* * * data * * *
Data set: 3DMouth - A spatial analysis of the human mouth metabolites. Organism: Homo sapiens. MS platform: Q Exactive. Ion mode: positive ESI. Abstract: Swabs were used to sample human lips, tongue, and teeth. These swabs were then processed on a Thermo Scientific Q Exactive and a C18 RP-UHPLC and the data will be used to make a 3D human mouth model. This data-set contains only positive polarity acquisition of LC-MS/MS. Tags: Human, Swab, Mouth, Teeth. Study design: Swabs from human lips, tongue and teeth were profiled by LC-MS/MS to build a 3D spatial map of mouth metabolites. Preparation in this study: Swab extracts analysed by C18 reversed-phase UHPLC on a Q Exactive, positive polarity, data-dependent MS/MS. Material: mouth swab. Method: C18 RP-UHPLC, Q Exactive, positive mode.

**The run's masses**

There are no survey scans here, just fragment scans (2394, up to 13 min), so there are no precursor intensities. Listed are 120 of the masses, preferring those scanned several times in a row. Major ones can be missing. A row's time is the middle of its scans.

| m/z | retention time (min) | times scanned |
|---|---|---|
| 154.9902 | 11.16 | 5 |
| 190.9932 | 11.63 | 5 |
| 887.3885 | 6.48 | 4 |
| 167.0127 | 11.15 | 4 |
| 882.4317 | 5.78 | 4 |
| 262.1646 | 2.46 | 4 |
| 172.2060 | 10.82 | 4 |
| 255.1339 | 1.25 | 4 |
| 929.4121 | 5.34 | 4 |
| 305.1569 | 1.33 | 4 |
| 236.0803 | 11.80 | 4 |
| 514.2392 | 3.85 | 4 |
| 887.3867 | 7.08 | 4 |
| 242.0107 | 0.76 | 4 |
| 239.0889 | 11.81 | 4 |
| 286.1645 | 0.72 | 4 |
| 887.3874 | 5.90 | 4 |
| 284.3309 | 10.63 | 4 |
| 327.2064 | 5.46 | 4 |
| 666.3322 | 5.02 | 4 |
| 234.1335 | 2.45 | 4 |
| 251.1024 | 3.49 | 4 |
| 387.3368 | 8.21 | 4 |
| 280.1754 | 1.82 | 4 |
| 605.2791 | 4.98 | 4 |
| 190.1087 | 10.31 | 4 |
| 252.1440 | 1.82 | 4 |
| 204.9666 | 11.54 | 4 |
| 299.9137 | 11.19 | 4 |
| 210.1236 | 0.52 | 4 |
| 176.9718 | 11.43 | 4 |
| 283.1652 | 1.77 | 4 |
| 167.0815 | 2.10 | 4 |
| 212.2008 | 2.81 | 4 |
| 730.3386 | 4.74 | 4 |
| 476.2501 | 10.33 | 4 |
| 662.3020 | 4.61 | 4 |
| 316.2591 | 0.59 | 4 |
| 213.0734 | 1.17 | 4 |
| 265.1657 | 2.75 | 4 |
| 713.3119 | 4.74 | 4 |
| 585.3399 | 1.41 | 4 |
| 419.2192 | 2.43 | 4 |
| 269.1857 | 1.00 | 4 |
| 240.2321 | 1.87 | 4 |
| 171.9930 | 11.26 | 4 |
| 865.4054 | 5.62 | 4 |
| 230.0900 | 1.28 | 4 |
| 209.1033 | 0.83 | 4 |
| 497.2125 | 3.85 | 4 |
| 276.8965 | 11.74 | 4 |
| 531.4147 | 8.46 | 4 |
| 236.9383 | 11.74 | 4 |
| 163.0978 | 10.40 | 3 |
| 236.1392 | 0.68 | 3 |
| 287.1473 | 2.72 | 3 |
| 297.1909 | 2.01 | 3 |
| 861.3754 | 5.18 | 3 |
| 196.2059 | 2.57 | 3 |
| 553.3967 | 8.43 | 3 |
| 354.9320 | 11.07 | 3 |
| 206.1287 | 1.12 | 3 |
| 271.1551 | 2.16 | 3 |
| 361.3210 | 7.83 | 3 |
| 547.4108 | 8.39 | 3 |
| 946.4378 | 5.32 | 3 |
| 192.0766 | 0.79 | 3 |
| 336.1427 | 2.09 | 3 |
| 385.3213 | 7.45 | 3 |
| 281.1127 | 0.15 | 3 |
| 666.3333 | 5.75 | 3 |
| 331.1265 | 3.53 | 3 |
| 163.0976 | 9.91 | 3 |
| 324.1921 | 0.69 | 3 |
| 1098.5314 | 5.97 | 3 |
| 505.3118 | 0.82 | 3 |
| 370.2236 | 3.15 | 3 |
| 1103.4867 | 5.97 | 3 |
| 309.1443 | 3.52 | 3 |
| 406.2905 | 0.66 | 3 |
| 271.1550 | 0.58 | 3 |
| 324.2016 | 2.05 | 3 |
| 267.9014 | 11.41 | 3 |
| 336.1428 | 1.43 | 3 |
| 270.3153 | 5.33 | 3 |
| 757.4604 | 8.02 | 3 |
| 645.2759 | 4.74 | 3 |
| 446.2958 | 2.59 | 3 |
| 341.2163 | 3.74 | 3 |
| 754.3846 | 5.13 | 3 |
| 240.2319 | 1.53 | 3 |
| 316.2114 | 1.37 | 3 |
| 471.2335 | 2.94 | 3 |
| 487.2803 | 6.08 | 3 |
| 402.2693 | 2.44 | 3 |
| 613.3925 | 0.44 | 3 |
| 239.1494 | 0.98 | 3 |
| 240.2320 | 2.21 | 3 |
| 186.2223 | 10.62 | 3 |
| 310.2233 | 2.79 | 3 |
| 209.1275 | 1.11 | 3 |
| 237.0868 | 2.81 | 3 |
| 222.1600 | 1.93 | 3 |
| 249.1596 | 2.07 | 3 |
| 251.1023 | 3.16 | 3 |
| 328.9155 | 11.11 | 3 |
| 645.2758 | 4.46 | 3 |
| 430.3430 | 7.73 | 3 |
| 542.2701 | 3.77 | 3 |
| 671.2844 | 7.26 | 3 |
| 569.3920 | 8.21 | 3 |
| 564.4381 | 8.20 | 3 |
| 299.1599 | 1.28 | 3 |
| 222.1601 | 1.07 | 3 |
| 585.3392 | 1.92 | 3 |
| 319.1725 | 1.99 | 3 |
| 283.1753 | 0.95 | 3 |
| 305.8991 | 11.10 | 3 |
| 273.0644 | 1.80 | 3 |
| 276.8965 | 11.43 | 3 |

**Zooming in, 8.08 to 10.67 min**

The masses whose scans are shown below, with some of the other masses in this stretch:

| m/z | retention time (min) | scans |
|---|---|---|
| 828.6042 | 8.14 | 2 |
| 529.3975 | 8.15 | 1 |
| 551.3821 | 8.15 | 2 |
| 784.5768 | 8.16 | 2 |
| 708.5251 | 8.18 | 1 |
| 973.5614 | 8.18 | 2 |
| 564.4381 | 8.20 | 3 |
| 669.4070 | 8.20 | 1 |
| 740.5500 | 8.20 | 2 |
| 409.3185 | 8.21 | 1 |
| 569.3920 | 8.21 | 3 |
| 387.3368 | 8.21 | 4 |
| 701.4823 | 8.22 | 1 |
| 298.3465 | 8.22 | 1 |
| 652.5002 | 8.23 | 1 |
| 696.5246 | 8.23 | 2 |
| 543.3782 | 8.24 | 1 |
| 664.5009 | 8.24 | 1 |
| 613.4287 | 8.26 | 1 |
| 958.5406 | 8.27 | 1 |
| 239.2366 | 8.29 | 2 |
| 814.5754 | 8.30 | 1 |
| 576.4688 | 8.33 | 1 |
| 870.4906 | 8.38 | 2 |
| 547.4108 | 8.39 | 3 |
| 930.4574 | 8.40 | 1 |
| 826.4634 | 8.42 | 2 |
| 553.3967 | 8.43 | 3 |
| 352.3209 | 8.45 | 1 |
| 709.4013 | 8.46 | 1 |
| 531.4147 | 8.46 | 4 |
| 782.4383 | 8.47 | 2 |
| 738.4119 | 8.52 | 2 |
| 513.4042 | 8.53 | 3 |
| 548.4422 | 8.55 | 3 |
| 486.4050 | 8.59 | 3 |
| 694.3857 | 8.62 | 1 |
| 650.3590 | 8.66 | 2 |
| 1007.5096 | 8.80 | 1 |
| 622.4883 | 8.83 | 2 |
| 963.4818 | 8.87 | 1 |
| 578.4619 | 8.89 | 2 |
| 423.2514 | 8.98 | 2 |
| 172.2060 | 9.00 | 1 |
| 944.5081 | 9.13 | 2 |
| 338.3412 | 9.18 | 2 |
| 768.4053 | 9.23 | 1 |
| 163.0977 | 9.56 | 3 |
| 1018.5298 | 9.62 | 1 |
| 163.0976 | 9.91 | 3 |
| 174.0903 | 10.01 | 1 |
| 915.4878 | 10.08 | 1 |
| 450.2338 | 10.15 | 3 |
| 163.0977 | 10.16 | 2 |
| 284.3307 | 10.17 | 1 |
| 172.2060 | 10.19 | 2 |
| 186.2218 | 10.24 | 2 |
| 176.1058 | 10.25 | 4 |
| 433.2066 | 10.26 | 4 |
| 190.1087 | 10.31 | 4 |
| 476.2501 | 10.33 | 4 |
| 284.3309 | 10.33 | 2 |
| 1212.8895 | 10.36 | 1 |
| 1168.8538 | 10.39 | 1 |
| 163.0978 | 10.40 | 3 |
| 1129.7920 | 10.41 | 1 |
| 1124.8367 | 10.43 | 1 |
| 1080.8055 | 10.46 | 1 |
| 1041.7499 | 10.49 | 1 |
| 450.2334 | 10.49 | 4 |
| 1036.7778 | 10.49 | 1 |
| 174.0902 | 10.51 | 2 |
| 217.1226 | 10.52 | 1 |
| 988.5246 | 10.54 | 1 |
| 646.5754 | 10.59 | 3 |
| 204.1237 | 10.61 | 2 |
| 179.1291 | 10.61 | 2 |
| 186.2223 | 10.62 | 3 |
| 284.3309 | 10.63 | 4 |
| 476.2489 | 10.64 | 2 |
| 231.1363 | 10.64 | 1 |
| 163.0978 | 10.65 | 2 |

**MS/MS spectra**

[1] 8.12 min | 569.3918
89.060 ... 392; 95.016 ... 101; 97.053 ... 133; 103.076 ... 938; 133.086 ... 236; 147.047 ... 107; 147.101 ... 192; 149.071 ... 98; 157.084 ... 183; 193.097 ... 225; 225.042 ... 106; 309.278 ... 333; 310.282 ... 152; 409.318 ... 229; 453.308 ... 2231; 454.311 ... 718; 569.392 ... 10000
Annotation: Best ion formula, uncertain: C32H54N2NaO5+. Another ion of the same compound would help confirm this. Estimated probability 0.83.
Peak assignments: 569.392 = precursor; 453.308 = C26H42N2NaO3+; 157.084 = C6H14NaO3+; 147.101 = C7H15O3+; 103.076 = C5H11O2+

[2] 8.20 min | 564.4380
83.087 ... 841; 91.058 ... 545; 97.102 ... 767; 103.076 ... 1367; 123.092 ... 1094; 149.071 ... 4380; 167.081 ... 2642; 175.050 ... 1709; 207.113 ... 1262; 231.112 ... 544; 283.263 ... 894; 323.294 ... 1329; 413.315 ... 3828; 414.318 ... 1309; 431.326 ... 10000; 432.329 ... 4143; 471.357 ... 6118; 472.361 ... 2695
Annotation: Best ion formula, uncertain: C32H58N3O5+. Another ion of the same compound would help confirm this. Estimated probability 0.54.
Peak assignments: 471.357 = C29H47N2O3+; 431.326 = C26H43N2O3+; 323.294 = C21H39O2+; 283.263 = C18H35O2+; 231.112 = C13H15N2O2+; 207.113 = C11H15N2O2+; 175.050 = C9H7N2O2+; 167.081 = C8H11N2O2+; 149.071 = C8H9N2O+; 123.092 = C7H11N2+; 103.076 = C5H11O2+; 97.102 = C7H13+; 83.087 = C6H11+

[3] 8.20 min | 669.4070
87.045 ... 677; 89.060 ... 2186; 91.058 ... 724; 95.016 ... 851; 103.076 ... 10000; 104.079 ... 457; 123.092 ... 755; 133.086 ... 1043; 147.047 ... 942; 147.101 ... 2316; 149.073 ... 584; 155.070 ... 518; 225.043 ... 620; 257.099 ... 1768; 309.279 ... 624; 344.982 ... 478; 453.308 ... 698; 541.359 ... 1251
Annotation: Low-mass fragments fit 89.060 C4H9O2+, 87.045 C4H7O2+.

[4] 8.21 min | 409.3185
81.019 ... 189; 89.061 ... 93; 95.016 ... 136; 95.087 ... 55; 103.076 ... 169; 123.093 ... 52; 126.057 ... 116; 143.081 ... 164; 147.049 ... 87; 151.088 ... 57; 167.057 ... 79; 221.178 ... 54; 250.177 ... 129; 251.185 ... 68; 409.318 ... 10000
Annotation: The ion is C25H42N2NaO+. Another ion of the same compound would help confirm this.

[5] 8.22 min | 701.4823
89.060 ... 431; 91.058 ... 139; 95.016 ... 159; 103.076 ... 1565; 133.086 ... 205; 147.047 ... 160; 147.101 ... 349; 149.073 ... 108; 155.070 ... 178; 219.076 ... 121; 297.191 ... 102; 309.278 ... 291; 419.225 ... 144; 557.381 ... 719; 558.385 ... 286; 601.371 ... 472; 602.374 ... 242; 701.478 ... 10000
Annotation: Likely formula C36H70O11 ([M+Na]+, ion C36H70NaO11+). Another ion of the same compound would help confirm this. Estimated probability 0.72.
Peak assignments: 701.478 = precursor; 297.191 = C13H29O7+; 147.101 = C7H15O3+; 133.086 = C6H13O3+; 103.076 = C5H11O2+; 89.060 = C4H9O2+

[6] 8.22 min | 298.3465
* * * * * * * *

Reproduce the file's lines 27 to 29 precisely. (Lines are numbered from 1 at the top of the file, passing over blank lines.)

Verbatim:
| 251.1024 | 3.49 | 4 |
| 387.3368 | 8.21 | 4 |
| 280.1754 | 1.82 | 4 |